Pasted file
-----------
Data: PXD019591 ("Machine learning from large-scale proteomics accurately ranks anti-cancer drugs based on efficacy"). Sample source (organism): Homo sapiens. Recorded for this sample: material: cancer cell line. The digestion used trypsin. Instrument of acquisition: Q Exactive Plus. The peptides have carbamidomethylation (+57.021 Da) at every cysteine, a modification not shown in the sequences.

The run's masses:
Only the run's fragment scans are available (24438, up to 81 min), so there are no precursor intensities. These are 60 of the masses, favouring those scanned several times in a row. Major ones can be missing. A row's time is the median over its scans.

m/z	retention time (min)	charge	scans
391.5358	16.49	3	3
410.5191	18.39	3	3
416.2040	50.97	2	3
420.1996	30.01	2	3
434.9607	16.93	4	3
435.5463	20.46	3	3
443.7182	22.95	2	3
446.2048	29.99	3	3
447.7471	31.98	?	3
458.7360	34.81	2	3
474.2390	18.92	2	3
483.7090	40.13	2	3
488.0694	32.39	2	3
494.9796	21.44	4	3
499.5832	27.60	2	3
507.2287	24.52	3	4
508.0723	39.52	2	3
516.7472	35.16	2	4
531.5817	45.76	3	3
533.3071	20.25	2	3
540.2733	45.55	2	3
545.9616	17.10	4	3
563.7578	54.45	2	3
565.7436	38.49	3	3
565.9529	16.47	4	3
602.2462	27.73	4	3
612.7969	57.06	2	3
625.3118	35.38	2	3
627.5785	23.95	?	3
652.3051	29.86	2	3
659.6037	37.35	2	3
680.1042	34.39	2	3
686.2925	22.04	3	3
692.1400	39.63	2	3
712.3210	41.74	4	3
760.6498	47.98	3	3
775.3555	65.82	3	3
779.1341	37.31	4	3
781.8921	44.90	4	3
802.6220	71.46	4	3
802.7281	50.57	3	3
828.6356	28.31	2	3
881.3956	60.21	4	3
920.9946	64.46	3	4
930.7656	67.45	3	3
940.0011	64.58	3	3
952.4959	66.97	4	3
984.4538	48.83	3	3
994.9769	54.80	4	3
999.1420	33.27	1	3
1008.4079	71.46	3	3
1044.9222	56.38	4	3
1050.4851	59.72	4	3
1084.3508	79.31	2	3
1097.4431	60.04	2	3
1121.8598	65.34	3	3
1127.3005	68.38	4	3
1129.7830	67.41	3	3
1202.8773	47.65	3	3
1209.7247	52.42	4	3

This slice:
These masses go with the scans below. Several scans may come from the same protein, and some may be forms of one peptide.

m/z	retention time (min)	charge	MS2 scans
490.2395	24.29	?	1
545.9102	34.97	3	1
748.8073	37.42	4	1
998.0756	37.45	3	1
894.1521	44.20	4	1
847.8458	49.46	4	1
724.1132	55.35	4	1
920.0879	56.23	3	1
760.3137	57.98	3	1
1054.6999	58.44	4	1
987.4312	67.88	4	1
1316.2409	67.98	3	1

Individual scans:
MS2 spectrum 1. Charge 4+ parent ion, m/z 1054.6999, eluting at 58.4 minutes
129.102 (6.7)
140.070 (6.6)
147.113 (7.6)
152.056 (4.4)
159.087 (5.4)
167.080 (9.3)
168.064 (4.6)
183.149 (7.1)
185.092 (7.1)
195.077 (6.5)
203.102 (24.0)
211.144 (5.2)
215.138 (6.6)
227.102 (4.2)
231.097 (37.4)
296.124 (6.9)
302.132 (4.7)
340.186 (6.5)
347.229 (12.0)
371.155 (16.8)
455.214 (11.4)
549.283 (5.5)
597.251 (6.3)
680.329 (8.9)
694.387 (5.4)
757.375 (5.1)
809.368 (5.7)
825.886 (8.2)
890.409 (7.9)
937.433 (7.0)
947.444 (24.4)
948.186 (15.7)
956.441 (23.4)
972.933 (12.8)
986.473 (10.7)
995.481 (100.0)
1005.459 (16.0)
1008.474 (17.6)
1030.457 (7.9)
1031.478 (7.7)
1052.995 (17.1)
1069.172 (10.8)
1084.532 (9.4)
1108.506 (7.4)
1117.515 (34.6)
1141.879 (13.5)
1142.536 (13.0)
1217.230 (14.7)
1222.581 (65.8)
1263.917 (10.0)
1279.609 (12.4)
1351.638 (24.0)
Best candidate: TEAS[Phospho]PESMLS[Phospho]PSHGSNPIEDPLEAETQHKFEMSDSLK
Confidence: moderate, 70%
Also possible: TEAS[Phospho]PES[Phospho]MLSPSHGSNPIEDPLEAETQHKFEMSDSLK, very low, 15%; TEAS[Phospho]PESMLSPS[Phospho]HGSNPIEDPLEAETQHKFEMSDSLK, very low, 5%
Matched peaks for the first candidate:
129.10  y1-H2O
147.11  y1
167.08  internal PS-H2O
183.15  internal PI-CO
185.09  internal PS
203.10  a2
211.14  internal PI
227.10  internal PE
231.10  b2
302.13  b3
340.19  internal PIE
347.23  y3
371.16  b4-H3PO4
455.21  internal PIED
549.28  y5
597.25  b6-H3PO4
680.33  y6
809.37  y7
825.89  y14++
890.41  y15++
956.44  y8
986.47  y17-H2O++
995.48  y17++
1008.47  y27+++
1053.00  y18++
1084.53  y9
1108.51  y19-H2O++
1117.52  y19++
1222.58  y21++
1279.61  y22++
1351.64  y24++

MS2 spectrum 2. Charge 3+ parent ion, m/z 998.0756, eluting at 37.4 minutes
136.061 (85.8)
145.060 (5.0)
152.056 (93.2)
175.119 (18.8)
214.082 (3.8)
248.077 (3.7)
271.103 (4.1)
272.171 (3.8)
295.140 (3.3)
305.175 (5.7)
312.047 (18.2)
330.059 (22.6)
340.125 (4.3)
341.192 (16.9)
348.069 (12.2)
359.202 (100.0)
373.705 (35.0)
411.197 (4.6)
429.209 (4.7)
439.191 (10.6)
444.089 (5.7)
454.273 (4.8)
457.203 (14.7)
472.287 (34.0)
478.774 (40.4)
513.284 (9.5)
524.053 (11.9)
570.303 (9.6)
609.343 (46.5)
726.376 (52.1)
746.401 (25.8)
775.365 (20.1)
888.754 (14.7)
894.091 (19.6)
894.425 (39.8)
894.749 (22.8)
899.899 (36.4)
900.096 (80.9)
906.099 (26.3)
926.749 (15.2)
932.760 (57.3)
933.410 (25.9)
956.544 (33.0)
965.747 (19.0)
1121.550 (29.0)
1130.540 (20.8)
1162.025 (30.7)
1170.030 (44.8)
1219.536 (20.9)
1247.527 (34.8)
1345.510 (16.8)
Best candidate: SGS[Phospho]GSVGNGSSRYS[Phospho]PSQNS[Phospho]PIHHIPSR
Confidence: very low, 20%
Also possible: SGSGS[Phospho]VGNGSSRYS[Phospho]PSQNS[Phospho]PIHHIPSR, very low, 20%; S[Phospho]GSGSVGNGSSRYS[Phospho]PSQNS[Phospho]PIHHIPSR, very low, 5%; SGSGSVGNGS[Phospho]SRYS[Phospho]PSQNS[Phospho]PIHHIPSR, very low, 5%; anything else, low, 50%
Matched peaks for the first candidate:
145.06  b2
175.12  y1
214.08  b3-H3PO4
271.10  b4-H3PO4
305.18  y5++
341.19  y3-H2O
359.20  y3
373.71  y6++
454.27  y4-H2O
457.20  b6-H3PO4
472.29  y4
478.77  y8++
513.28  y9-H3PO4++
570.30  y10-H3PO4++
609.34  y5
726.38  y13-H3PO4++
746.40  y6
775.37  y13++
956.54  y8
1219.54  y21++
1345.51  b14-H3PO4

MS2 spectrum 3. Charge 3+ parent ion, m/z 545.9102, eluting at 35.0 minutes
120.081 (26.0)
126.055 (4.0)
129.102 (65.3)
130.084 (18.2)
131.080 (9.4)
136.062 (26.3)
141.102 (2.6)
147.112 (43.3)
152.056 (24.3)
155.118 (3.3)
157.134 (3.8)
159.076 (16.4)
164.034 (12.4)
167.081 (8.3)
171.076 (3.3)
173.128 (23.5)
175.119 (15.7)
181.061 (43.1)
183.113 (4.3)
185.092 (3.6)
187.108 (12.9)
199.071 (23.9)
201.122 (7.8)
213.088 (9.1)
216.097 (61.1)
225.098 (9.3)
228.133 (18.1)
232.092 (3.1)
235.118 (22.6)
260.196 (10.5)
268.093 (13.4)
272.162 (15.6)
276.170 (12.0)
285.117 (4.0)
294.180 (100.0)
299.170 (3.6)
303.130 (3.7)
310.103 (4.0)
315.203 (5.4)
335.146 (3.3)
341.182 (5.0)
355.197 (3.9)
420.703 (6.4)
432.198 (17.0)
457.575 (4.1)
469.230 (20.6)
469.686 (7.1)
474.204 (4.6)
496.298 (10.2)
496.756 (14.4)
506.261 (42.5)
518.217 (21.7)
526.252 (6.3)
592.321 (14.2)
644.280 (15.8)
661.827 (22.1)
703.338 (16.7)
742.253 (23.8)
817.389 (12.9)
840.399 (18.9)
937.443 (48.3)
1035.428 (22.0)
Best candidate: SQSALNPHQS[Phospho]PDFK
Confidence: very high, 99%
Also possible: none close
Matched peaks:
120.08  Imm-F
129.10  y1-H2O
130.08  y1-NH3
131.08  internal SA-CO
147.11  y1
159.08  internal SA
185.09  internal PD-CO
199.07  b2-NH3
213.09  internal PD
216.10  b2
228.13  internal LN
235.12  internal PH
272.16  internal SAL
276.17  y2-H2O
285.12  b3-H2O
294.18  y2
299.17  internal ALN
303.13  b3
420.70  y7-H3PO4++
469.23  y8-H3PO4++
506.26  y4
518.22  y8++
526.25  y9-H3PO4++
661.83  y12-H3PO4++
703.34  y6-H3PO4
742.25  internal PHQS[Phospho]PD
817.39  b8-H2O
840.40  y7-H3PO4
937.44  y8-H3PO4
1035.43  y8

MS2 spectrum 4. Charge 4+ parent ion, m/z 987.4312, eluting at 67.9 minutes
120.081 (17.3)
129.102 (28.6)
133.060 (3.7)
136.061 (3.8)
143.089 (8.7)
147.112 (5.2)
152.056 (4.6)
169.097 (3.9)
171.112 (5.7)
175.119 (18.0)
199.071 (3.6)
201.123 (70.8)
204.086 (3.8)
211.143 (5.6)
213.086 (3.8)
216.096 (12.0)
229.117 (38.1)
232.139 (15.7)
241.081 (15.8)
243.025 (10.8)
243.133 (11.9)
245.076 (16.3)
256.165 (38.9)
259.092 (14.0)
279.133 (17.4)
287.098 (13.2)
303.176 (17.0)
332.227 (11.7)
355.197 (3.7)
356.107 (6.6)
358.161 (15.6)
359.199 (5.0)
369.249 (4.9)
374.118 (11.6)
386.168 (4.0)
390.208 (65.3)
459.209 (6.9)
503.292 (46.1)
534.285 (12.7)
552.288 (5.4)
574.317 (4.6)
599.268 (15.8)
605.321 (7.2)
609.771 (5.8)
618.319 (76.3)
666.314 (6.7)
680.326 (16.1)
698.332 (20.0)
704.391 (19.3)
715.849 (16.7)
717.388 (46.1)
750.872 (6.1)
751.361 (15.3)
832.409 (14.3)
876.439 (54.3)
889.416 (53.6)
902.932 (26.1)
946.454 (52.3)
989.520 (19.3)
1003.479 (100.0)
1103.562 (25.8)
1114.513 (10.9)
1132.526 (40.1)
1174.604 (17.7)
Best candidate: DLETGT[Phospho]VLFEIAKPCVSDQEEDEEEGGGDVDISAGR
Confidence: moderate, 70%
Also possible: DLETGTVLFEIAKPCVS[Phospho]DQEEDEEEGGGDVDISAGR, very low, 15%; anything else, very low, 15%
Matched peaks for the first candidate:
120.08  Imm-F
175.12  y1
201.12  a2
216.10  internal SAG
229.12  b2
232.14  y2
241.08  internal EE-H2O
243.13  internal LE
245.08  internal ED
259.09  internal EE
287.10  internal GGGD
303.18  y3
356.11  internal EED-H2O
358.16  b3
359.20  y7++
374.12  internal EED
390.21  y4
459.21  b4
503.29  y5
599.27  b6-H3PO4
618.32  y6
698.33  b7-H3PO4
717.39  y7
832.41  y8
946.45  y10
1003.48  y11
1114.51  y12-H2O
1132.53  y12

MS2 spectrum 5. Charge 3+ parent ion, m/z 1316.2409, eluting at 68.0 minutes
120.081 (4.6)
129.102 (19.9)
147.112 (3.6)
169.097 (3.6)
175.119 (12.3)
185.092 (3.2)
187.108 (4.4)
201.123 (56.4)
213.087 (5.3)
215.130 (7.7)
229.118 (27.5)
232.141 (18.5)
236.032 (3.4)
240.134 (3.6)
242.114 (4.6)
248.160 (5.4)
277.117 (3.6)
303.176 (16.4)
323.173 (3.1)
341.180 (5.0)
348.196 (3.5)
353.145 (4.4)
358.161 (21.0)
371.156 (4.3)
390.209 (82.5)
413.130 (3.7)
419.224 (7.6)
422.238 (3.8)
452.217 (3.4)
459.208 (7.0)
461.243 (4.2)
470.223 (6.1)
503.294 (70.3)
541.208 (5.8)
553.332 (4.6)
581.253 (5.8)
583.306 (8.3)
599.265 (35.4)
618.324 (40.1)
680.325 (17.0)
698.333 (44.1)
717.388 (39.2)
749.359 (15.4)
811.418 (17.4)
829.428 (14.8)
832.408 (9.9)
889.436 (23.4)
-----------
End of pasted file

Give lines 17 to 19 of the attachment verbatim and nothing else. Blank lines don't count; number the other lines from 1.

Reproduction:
488.0694	32.39	2	3
494.9796	21.44	4	3
499.5832	27.60	2	3